A coyote crosses a city street, lit by streetlights (National Park Service)

CSUN ecologists determine what’s on the menu for LA’s coyotes

Urban coyotes eat more garbage, fruit, and domestic cats, and are less picky than neighboring suburban and rural coyotes, according to the results of a study by CSUN ecologists recently published in PLOS ONE.

Coyotes are one of the most successful urban mammals, inhabiting almost every major city in continental North America. One reason they are so successful is their omnivory – coyotes will eat practically anything that fits in their mouth. However, coyotes in cities can come into conflict with people because of their tendency to raid garbage and pet food, and prey on domestic cats and dogs. Former graduate student and lead author Rachel Larson and Professor of Biology Tim Karels worked with collaborators in the National Park Service to discover how coyote diets vary across an urban-to-rural landscape gradient and to determine whether some coyotes are pickier than others.

Lead author Rachel Larson takes a close look at a scat sample under a dissecting scope. (Rachel Larson)
Lead author Rachel Larson takes a close look at a scat sample under a dissecting scope. (Rachel Larson)

The team surveyed sites across Los Angeles, Westlake Village, Thousand Oaks, and Simi Valley to collect coyote scat (the technical name for poop). Dozens of specially-trained community volunteers dissected more than 3,000 scat samples to identify fur, feathers, bones, seeds, insect parts, and anything else that coyotes were eating.

The lead authors also collected whiskers from coyotes captured by the National Park Service and from road-killed coyotes. They analyzed these whiskers for their stable isotope ratios – the ratio of variants of chemical elements that are heavier because they contain more neutrons in their nucleus. Different plants have distinct cabon isotope signatures, and corn is very distinctive from the native plants of southern California. Corn is ubiquitous in the American diet: people eat sweet corn, corn syrup is in many processed foods, and corn is fed to livestock and poultry. Coyote whiskers with high levels of carbon-13, the signature of corn, come from coyotes eating lots of human food.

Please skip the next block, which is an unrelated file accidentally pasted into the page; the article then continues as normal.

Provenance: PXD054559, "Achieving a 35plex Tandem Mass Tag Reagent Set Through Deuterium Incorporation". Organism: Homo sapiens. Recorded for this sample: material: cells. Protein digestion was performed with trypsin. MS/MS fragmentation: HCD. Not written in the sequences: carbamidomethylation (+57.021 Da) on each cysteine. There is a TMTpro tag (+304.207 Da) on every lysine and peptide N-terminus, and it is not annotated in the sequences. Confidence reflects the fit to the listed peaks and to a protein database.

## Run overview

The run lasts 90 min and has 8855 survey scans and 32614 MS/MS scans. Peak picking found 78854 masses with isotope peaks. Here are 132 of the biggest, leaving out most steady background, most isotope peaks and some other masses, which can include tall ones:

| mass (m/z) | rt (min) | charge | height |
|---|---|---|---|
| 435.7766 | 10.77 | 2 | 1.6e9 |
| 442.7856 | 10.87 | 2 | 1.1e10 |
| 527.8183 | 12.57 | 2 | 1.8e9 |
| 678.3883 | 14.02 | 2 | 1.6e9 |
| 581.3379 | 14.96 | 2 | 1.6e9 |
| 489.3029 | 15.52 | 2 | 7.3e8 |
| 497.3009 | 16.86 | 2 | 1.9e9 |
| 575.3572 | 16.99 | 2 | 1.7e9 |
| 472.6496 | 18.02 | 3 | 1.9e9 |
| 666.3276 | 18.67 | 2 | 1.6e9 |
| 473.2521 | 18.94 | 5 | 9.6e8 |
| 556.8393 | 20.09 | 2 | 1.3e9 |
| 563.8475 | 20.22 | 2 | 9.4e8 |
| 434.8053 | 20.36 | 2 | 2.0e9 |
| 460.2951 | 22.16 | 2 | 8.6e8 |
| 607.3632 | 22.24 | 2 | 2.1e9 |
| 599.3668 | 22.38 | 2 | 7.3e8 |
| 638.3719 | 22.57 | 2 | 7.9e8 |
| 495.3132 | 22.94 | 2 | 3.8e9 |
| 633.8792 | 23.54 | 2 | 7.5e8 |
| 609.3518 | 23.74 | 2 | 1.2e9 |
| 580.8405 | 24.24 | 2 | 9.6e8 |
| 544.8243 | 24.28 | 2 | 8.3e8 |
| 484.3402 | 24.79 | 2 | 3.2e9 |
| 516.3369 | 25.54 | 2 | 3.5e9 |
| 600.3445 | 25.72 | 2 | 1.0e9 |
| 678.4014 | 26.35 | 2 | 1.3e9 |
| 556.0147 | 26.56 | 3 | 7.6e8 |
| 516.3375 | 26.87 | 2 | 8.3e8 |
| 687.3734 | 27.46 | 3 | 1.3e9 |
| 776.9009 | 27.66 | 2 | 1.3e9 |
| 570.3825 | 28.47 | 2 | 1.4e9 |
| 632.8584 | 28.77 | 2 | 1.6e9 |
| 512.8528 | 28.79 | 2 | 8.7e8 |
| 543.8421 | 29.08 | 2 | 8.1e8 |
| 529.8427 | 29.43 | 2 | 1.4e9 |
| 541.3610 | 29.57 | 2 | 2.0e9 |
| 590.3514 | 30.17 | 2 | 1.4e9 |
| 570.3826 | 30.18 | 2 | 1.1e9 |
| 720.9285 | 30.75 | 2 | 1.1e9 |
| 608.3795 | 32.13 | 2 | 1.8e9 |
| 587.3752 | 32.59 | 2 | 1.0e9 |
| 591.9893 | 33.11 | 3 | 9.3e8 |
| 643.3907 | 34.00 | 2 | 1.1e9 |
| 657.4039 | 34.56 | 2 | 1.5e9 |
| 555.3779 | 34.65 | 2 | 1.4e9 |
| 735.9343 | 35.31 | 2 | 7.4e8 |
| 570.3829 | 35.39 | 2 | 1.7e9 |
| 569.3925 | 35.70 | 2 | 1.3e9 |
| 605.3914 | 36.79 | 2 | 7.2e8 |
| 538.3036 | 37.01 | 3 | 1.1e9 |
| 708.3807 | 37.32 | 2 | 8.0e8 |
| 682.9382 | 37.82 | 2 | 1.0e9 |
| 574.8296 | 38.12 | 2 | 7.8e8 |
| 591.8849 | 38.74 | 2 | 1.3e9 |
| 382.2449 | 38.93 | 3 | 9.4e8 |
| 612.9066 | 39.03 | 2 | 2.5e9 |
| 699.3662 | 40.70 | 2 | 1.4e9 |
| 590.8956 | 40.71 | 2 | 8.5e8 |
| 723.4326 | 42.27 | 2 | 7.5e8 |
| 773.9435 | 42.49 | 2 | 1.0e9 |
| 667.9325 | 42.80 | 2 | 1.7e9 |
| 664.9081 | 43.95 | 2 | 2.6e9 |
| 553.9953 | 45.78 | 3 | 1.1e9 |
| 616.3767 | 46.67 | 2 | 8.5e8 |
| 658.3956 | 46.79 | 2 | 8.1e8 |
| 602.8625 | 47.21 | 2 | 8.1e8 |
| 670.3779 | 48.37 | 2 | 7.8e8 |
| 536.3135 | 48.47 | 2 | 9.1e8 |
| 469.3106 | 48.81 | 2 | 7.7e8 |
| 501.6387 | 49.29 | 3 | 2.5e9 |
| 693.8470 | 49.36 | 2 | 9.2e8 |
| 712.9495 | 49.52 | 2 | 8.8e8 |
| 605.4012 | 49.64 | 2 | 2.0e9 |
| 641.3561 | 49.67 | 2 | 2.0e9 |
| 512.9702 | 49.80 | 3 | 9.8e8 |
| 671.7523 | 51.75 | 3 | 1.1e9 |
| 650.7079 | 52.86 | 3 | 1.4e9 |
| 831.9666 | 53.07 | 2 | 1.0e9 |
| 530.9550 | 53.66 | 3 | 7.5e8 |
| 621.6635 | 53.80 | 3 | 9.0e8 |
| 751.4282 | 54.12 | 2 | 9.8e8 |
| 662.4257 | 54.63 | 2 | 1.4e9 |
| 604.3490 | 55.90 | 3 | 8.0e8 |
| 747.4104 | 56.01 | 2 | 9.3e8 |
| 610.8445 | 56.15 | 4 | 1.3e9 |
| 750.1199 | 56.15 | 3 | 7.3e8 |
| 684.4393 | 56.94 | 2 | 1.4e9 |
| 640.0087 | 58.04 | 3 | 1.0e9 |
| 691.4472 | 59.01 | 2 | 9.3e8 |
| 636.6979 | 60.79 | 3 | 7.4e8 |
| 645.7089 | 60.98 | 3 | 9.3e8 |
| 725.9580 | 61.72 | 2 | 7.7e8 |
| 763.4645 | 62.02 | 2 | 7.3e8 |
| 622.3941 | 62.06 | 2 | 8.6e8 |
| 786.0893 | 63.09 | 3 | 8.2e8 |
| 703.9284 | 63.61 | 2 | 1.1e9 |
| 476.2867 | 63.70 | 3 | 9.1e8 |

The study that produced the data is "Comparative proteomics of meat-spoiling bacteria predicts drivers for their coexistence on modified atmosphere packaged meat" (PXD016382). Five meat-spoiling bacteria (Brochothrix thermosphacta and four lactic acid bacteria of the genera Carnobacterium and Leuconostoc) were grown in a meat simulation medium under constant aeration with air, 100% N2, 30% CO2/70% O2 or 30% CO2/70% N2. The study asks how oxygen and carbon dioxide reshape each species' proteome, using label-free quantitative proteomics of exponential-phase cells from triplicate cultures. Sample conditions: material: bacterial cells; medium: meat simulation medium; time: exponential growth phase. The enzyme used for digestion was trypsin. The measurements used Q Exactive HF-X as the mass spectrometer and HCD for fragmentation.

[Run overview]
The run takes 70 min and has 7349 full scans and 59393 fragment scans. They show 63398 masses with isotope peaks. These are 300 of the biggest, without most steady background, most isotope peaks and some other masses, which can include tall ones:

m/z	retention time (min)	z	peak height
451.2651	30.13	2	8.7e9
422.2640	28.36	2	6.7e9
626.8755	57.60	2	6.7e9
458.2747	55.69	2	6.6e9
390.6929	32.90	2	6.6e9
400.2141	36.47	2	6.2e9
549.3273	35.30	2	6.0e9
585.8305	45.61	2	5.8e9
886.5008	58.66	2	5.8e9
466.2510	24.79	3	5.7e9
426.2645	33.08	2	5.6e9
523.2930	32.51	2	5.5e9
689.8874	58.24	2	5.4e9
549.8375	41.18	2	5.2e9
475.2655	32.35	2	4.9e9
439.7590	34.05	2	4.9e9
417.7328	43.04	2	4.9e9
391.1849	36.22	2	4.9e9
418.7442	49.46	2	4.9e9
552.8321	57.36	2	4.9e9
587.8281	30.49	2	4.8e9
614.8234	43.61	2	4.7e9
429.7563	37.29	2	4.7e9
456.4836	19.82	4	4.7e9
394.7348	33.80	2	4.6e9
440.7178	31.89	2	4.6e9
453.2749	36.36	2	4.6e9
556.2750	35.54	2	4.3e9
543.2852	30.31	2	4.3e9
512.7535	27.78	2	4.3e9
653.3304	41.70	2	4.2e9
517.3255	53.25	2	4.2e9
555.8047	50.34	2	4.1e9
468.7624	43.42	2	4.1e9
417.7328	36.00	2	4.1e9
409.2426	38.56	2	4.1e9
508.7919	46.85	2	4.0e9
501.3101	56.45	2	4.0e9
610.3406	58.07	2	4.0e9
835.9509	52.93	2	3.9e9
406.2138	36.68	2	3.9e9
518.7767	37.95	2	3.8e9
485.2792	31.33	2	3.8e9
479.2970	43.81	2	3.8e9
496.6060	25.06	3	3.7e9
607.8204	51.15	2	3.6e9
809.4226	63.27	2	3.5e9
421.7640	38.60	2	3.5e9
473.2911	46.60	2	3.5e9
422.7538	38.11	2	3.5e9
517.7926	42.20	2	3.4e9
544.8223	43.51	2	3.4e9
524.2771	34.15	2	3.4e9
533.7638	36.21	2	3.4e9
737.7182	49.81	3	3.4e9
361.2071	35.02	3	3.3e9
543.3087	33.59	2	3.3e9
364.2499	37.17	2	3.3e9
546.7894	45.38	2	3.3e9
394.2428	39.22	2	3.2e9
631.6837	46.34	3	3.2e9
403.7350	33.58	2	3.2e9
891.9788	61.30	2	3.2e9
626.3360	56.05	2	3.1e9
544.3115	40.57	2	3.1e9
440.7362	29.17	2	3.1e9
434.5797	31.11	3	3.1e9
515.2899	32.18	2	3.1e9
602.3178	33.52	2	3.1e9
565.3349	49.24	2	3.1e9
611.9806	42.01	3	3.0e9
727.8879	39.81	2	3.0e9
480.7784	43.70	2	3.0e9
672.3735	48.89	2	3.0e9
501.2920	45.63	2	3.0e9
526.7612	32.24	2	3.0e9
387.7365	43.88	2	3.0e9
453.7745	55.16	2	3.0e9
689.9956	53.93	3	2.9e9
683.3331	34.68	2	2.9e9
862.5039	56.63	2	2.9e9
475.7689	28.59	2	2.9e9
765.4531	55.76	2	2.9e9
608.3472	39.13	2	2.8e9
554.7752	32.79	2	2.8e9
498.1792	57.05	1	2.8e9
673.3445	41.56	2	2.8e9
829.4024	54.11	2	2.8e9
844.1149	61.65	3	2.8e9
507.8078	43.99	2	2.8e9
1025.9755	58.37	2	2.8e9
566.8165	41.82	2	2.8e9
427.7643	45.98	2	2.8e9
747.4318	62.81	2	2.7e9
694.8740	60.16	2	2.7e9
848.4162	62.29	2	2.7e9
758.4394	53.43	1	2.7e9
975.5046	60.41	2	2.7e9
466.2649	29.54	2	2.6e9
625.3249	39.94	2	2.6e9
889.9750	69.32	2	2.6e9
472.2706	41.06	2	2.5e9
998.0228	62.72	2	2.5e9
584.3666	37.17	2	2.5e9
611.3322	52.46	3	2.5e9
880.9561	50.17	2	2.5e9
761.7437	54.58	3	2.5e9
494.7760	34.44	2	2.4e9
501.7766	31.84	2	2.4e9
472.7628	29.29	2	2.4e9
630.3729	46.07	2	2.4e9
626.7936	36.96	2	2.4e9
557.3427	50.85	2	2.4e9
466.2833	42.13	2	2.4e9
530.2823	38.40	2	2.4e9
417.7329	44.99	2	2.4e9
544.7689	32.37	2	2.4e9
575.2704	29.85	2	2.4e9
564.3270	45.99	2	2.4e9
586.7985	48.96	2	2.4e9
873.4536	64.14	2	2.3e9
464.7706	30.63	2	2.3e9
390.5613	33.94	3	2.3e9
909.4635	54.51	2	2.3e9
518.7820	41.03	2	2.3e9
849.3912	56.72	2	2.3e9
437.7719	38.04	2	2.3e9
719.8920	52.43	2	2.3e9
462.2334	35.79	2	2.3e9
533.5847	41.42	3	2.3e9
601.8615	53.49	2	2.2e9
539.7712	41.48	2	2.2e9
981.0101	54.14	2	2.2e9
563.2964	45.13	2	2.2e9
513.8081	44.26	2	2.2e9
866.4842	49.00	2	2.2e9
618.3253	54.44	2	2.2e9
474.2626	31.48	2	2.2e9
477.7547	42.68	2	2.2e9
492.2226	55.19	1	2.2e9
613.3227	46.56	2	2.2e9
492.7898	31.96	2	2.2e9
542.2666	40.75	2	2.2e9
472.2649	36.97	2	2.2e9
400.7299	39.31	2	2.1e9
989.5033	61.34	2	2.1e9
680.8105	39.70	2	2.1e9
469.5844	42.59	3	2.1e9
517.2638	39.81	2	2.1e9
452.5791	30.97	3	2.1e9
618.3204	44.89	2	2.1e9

Direct evidence of a coyote's people-food diet: most of a McDonald's wrapper found in a scat sample. (Rachel Larson)
Direct evidence of a coyote’s people-food diet: most of a McDonald’s wrapper found in a scat sample. (Rachel Larson)

Urban coyotes ate rabbits and rodents, the common prey of their country cousins, but they also ate lots of garbage, ornamental fruits like figs and palm tree seeds, and domestic cats. Suburban coyotes had a seasonally variable diet, switching between eating their natural prey in the cooler, wetter winter and eating ornamental fruits when they ripen in the summer. Rural coyotes subsisted on a steady diet of rabbits, gophers, and squirrels. Rural and suburban coyotes also tended to be picky, only eating a few different species, while urban coyotes helped themselves to a little of everything at the prey buffet.

Although the researchers were not surprised that urban and suburban coyotes ate human-related foods, they were surprised by how much of it they ate: 60% of urban scats and 20% of suburban scats had human-related items, and the coyotes’ whiskers from both areas showed that up to 45% of their diet could be human food leftovers. Ornamental fruits (25% of urban scats and 23% of suburban scats) and cats (20% of urban scats and 4% of suburban scats) were also important prey items for coyotes. To reduce human-coyote conflicts, homeowners should secure garbage, remove fallen fruit from their yards, and keep their cats indoors.

The complete study is available open access on the PLOS ONE website.